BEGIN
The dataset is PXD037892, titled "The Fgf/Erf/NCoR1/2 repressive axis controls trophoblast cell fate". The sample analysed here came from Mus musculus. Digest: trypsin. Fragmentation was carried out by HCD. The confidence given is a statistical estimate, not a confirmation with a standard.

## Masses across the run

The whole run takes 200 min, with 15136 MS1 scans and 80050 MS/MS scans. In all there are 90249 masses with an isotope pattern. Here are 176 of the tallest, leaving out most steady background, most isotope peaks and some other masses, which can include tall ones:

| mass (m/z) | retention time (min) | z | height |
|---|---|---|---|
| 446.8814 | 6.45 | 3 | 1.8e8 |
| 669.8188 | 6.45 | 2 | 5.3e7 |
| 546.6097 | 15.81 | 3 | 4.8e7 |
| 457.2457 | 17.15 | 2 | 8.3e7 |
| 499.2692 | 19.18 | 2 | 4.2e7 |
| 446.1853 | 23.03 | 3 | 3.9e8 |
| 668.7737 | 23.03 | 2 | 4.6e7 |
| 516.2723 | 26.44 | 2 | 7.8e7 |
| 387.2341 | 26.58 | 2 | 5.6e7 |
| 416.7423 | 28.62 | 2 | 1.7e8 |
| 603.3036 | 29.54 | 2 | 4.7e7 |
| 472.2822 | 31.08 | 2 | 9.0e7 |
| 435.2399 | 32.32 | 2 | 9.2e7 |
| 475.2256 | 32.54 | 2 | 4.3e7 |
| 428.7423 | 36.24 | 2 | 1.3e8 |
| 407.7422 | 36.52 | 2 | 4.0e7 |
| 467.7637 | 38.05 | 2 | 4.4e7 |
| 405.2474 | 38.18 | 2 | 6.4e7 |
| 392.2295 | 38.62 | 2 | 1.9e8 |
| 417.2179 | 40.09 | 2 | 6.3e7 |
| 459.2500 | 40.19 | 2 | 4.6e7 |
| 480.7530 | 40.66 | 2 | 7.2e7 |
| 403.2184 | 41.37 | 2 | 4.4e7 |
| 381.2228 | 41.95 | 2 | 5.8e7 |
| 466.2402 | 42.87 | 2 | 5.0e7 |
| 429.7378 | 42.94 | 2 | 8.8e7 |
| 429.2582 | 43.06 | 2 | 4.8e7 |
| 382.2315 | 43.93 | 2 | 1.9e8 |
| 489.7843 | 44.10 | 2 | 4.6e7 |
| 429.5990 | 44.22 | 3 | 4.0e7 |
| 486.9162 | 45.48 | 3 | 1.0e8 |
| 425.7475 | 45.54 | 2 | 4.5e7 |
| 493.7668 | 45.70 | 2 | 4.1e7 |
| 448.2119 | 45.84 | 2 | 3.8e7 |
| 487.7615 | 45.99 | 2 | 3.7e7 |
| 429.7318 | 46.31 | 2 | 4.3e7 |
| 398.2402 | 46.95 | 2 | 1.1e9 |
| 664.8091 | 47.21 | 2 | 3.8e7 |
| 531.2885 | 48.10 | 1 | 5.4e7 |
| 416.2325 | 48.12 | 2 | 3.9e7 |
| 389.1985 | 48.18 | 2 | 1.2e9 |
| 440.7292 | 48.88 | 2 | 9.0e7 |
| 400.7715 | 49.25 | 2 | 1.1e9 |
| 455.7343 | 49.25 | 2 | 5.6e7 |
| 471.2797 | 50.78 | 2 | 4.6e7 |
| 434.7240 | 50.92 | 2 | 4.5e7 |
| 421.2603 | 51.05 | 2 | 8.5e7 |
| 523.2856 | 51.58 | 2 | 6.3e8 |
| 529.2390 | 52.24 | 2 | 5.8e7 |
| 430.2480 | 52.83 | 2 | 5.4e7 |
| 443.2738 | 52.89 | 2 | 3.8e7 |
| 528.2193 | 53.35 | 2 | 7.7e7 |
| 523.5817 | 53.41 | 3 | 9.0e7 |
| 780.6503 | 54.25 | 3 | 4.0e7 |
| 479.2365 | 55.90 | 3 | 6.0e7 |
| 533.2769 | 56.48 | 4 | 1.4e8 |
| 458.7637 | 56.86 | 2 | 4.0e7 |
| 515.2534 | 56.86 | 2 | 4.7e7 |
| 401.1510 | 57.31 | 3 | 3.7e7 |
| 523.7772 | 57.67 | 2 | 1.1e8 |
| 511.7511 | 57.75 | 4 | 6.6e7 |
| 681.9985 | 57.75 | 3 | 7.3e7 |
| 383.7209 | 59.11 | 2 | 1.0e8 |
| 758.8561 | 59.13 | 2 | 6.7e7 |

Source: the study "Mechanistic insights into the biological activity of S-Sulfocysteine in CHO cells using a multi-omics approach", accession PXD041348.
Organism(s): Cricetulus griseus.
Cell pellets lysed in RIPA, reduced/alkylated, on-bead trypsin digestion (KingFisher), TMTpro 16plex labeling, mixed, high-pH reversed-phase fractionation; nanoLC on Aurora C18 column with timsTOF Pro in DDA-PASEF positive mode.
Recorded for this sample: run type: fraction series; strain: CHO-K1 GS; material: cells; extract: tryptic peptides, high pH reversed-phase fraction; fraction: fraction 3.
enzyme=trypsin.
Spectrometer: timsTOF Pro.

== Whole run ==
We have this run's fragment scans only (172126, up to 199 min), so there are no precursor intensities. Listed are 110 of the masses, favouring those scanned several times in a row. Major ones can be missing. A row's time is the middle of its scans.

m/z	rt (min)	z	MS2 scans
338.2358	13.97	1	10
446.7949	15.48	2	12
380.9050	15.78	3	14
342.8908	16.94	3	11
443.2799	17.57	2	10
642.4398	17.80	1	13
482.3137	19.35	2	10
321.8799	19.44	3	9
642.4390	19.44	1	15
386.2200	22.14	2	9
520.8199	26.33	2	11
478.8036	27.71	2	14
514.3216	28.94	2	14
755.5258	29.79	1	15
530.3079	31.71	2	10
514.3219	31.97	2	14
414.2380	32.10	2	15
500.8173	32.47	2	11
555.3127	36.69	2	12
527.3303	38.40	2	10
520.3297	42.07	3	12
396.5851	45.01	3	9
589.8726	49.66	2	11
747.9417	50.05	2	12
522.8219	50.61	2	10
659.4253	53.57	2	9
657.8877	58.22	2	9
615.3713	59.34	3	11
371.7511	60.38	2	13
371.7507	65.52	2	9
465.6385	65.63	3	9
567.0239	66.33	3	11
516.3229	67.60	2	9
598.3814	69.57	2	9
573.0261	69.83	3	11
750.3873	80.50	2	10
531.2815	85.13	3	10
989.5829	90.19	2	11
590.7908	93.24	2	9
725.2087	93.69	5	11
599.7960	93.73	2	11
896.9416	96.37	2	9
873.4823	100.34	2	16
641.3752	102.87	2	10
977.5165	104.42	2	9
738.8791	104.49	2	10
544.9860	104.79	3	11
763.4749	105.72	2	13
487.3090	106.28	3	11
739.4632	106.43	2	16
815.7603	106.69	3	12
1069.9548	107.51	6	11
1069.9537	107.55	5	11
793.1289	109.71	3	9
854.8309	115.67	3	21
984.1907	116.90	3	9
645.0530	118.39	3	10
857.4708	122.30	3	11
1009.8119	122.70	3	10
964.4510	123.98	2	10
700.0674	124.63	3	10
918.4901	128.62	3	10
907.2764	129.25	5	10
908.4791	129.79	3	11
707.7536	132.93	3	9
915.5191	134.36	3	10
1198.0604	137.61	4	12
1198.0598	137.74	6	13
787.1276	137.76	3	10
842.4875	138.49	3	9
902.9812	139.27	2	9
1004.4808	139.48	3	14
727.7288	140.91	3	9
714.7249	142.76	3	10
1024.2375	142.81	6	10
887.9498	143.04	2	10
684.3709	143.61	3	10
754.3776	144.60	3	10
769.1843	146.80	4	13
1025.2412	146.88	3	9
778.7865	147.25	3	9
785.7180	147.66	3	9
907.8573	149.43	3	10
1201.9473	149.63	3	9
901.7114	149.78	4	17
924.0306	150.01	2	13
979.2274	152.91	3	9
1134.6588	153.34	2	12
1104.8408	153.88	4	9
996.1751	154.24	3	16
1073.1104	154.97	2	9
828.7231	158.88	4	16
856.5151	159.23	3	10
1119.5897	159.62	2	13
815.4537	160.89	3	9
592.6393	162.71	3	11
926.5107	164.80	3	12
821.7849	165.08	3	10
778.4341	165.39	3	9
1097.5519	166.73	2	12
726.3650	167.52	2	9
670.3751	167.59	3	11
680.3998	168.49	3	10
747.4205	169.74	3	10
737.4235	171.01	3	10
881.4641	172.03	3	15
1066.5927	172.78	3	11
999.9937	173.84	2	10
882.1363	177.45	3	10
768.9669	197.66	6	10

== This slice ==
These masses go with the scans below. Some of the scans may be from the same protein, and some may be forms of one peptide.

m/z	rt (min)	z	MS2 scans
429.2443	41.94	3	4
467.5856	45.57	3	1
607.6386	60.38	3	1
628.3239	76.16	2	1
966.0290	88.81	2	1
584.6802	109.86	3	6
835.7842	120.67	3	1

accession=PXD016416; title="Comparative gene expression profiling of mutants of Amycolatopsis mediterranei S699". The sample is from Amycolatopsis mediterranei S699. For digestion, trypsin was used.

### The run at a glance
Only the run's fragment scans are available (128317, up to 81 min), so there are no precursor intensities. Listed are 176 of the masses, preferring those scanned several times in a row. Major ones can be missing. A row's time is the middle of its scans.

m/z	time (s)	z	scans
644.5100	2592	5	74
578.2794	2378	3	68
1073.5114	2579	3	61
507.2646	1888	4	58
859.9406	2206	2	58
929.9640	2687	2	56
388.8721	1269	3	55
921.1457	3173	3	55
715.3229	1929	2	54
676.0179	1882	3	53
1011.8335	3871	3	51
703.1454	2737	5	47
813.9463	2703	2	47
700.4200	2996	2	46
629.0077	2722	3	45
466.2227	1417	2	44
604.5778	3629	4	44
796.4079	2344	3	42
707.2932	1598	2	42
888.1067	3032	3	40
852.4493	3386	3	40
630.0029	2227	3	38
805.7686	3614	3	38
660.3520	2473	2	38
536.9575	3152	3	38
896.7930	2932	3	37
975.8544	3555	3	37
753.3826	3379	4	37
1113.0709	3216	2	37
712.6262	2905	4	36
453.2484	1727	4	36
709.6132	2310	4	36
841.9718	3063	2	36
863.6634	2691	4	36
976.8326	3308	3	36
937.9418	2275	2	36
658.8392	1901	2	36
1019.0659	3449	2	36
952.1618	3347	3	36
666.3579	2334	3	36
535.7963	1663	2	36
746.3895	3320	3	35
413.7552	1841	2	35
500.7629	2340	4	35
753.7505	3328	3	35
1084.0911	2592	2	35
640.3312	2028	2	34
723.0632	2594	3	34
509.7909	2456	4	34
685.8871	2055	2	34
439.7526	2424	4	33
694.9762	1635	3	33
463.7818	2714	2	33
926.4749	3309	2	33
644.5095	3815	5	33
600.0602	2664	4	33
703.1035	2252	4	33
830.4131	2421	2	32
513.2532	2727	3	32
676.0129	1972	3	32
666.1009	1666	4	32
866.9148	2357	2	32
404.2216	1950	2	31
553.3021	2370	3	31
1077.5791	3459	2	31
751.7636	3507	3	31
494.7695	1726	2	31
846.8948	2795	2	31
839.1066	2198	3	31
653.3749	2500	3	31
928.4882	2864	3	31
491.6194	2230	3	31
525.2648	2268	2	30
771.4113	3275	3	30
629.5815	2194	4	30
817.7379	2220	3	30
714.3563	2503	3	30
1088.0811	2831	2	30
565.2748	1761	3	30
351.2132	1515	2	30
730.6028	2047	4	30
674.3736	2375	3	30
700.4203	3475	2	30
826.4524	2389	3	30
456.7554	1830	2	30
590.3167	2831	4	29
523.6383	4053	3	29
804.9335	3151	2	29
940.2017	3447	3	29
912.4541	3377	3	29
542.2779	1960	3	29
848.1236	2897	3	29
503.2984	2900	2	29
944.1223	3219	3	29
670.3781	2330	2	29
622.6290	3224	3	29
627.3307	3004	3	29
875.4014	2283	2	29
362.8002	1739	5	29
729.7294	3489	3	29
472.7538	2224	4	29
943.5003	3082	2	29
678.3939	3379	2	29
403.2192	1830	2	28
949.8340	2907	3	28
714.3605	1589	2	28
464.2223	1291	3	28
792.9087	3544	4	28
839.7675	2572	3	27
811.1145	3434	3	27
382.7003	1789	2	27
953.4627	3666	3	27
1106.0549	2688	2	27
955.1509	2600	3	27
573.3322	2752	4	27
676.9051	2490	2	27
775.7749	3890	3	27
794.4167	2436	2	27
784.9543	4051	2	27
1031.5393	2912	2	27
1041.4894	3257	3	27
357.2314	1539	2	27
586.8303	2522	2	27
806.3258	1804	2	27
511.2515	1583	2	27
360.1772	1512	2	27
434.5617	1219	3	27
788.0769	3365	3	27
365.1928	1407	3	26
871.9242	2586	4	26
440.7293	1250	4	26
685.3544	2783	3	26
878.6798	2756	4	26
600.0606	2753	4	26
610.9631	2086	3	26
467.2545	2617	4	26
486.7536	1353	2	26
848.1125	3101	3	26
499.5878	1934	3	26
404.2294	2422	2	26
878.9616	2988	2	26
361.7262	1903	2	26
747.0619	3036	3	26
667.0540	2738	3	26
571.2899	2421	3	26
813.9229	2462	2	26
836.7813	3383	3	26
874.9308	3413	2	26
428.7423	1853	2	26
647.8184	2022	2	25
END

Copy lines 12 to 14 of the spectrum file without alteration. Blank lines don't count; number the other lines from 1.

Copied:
| 668.7737 | 23.03 | 2 | 4.6e7 |
| 516.2723 | 26.44 | 2 | 7.8e7 |
| 387.2341 | 26.58 | 2 | 5.6e7 |